Energy efficiency

Context of the action

Reducing the consumption of energy in industrial processes and through private use is a prominent aspect of the work that needs to be done to achieve the targets of the Paris Agreement and keep global warming to 1.5°C above pre-industrial era levels. At the same time, the objectives of energy security, sustainability and competitiveness, together with affordability, must be met.

SPIPA action

During its implementation, SPIPA has contributed to progress towards this goal by focusing on energy efficiency in buildings, household energy policies and renewable energy sources. The approach is fully aligned with the European Green Deal, the strategic cornerstone of the EU’s strategy to achieve a fair, people-centred, healthy, resource-efficient, decarbonised, resilient and viable economy by 2050; and with the European Green Deal’s Fit-for-55 package, which aims to revise the trade bloc’s climate, energy and transport-related legislation, aligning it with the EU’s climate-related goals for 2030 and 2050.

The work SPIPA undertook with the Buildings Performance Institute Europe on energy efficiency in buildings in a broad range of countries is illustrative of SPIPA’s diverse portfolio and highlights the flexibility and adaptability of the Programme.

In Russia[1], SPIPA contributed to the exchange of knowledge and the fostering of awareness of effective programmes and strategies to promote low-energy use in buildings and the sustainable life cycle of buildings, based on existing research in the EU and Russia. In the United States, SPIPA focused on increasing the energy efficiency of the building stock while strengthening public- and private-sector collaboration on policy development and implementation, improved energy-efficiency technology for buildings and the financing of renovation initiatives.

In Canada, the collaboration presented an excellent opportunity to exchange knowledge and promote capacity building and best practices in support of governance and political agenda setting in a field that has high potential in helping countries achieve their climate targets against the backdrop of a sustainable economic recovery from the COVID-19 pandemic.

Whereas in Brazil, the main objective of SPIPA was to set up a framework for the fruitful exchange of knowledge and best practice on life cycle assessment as a method that can be used to evaluate the environmental impact of buildings, based on mass and energy flows of materials and processes.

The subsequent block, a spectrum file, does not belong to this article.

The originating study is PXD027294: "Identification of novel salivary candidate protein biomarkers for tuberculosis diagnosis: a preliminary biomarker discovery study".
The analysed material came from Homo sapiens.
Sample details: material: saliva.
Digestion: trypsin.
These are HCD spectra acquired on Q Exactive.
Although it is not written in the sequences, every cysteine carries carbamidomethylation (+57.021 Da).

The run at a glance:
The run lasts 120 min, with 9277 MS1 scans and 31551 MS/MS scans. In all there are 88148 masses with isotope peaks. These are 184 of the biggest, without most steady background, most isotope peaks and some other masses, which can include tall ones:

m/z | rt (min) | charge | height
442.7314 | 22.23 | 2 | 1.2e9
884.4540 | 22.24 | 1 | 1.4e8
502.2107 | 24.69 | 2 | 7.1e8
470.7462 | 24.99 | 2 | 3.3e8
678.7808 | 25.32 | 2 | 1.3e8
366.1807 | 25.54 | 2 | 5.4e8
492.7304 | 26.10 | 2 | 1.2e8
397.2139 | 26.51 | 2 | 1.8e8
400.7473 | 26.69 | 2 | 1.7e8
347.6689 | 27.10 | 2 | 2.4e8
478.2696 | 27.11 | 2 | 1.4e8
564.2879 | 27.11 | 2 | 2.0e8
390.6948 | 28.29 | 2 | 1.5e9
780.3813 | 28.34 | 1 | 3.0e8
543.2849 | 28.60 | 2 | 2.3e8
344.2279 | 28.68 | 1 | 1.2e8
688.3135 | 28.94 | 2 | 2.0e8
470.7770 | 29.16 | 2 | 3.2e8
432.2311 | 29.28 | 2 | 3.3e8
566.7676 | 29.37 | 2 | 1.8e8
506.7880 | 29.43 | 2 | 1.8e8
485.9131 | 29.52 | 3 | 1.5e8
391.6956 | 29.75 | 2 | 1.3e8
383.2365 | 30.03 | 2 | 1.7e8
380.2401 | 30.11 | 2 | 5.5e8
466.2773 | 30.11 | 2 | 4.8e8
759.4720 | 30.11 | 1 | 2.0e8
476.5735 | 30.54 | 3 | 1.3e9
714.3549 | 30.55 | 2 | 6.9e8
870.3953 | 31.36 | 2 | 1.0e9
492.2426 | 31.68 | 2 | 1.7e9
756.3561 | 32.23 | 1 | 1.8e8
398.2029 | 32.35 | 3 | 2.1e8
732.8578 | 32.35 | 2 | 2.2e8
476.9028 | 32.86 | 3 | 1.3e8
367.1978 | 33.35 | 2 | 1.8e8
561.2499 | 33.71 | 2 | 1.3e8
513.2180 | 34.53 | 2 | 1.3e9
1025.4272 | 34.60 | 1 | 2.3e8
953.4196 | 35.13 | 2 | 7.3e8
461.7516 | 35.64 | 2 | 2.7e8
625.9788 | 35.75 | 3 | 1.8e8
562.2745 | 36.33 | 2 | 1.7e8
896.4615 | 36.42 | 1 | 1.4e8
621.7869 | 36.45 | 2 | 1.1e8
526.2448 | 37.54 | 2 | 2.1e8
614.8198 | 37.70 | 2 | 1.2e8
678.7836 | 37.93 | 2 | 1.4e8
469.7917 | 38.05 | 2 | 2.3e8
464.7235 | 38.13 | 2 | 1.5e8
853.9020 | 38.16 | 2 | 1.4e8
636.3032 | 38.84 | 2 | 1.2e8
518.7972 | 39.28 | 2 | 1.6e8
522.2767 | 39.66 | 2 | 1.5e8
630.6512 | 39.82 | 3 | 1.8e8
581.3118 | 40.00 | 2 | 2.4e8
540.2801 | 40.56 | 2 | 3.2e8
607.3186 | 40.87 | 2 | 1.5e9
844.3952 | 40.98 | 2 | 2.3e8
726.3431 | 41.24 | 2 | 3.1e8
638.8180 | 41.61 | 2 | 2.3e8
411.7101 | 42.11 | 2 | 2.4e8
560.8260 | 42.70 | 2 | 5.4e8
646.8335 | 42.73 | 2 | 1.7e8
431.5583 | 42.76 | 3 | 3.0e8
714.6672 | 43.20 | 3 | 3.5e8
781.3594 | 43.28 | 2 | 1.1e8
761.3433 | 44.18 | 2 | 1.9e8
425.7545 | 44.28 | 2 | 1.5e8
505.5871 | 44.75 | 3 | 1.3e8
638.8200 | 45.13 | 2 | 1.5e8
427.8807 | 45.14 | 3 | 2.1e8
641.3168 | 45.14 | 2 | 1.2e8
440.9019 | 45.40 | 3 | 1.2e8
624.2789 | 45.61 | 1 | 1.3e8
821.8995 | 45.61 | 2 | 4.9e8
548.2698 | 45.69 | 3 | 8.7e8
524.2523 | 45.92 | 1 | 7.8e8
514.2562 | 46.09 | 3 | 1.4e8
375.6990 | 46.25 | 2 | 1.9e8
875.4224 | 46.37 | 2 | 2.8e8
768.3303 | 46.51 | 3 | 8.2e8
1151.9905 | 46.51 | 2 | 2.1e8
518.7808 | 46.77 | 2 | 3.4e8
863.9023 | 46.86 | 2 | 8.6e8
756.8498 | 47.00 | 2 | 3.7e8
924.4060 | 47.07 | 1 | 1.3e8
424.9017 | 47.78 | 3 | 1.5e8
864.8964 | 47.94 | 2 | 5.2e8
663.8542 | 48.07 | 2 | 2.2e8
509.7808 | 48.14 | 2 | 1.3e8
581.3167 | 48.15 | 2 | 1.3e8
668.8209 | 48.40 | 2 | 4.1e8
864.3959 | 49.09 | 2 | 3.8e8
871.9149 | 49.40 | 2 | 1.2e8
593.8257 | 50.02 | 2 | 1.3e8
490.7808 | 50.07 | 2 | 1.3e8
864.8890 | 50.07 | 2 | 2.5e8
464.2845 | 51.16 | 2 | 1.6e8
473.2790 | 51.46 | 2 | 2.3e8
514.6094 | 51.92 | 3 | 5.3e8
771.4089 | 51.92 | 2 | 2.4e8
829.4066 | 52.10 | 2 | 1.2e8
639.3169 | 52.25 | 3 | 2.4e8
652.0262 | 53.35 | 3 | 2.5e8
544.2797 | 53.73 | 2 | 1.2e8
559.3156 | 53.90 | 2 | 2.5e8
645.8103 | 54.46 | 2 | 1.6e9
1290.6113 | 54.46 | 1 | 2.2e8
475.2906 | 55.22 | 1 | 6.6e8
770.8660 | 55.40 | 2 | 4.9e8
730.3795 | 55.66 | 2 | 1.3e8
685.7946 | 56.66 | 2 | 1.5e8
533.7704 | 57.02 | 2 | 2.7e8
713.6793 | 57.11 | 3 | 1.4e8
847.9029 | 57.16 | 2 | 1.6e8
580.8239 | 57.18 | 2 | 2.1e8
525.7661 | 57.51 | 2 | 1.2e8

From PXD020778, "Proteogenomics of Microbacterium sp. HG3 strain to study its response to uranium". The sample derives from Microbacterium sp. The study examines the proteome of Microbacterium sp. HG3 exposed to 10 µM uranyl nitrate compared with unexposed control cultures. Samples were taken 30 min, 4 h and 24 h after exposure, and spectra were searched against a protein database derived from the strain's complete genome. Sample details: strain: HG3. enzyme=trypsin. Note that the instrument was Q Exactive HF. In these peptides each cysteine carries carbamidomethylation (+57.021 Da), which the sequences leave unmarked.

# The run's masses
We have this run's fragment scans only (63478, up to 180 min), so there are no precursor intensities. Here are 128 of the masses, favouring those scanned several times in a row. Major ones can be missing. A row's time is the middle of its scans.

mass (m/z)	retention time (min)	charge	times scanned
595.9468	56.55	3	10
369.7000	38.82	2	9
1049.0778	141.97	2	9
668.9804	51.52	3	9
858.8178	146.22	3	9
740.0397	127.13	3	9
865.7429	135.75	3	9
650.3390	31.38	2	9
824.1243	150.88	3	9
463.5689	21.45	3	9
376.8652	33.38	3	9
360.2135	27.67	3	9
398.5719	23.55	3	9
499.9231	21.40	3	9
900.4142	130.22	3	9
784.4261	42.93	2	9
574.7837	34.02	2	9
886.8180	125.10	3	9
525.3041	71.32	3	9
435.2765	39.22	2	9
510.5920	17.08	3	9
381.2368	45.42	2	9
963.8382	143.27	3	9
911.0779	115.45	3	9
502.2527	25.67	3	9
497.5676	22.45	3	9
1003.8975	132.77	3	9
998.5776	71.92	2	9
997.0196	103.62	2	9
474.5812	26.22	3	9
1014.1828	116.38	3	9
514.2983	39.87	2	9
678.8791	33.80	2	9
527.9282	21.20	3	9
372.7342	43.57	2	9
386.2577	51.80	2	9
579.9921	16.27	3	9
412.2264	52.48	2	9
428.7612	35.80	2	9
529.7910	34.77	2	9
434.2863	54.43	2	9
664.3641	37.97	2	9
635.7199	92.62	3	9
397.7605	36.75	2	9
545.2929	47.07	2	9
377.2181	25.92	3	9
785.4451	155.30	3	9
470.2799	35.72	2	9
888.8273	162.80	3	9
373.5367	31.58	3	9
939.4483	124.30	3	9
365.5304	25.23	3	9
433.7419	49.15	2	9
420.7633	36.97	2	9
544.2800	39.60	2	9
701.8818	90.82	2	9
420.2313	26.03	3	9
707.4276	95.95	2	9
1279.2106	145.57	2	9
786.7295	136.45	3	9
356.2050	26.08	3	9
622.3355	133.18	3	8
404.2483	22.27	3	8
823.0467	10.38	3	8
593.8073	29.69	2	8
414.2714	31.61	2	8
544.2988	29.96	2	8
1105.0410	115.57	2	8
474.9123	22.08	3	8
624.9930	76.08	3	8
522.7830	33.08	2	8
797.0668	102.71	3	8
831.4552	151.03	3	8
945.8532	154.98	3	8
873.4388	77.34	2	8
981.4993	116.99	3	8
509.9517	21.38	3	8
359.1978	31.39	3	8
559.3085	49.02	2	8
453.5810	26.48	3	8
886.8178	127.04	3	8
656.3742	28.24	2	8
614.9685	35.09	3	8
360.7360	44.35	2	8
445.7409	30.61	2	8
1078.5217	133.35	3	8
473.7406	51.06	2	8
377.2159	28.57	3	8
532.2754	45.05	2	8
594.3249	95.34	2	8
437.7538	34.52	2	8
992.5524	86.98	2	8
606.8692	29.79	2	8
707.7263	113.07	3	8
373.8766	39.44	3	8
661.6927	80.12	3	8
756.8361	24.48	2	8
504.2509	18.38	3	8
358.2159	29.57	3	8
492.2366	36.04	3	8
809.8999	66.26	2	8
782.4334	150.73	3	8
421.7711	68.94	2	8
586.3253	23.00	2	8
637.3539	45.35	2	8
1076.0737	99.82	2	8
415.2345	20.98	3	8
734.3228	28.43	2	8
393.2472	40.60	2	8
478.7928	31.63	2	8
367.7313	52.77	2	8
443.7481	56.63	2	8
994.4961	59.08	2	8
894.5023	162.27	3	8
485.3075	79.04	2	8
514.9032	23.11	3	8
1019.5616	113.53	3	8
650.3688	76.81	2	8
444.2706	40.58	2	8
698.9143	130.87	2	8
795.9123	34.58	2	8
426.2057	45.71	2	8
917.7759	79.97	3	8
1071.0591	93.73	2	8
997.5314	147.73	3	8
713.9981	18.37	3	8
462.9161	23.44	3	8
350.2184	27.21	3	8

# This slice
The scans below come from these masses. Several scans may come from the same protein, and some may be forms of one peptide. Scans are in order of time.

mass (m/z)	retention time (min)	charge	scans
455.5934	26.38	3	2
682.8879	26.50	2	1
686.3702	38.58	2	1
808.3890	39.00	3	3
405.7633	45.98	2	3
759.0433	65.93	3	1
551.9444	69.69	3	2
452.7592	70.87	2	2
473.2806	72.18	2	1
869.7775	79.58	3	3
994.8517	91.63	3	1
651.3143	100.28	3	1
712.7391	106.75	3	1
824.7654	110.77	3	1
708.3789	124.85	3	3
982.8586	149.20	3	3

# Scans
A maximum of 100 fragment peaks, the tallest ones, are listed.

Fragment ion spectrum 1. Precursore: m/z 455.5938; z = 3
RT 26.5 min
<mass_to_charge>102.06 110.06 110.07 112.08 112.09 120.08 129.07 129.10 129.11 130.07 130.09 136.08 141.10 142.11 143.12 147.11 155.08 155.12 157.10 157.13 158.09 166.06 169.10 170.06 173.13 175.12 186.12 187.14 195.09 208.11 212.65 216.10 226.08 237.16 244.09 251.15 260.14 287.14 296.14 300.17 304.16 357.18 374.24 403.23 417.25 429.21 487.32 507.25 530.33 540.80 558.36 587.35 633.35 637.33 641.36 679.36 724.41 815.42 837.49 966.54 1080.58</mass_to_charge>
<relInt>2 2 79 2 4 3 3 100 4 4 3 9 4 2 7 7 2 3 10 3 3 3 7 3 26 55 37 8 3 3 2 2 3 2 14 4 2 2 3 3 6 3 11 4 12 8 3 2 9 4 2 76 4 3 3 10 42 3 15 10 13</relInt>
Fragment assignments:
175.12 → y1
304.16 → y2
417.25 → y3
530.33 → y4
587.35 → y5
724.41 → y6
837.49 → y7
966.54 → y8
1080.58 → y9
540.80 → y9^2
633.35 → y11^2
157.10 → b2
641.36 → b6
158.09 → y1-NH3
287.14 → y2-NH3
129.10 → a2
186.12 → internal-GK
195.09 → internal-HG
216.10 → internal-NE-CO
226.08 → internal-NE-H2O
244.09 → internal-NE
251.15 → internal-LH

[1] The activities presented in the following text took place ahead of Russia’s military aggression against Ukraine starting on 24 February 2022.

Renewable energy

Context of the action

The theme of renewable energy was developed with specific focus on the potential offered by the offshore wind power. Europe – home to the largest operational wind farms – leads from the perspective of technological solutions, supporting policies conducive to the development of the industry and related supply chains.

SPIPA action

SPIPA’s engagement under this theme has achieved impact thanks to an adaptive approach across a range of countries, and has covered activities mainly in Australia, Japan and South Korea.

In Australia, where the renewable energy sector is in the early stages of development, tailored events allowed knowledge-sharing on relevant industry developments in Europe and the lessons to be drawn from recent regulatory processes.

Meanwhile, the dialogue in Japan took a more technical focus, encompassing areas such as certification, conformity assessment and market access, while addressing the opportunities offered by the country’s fast-maturing floating offshore technology, which is expected to offer major contributions to global decarbonisation efforts.

Intervention in the Republic of Korea pivoted around discussions on the disadvantages of siting distance regulations on solar photovoltaic systems (PV) developments across the country. A SPIPA-issued report revealed that, excluding forest areas, there is no land available to install solar under current local separation distance regulations. In addition to facilitating business roundtables on the topic, SPIPA brought the subject forward with the Ministry of Trade, Industry and Energy (MOTIE) which, in turn, started preparing legislation on a standard ordinance to address this issue.

While platforms such as roundtables, seminars and workshops, complemented by high-level events, have offered ample opportunity for advancing the agenda of energy efficiency and renewable energy sources, study and research also played a major role in broadening the global knowledge base on these subjects. The richness of thematic facets addressed, combined with the variety of engagement tools deployed and the response from implementing partners and involved counterparts from the government, academia and the business sector, is testament to the progress made in this area of intervention.

This focus has been particularly pursued in the following countries:

RussiaRussian Federation
South KoreaRepublic of South Korea
USAUnited States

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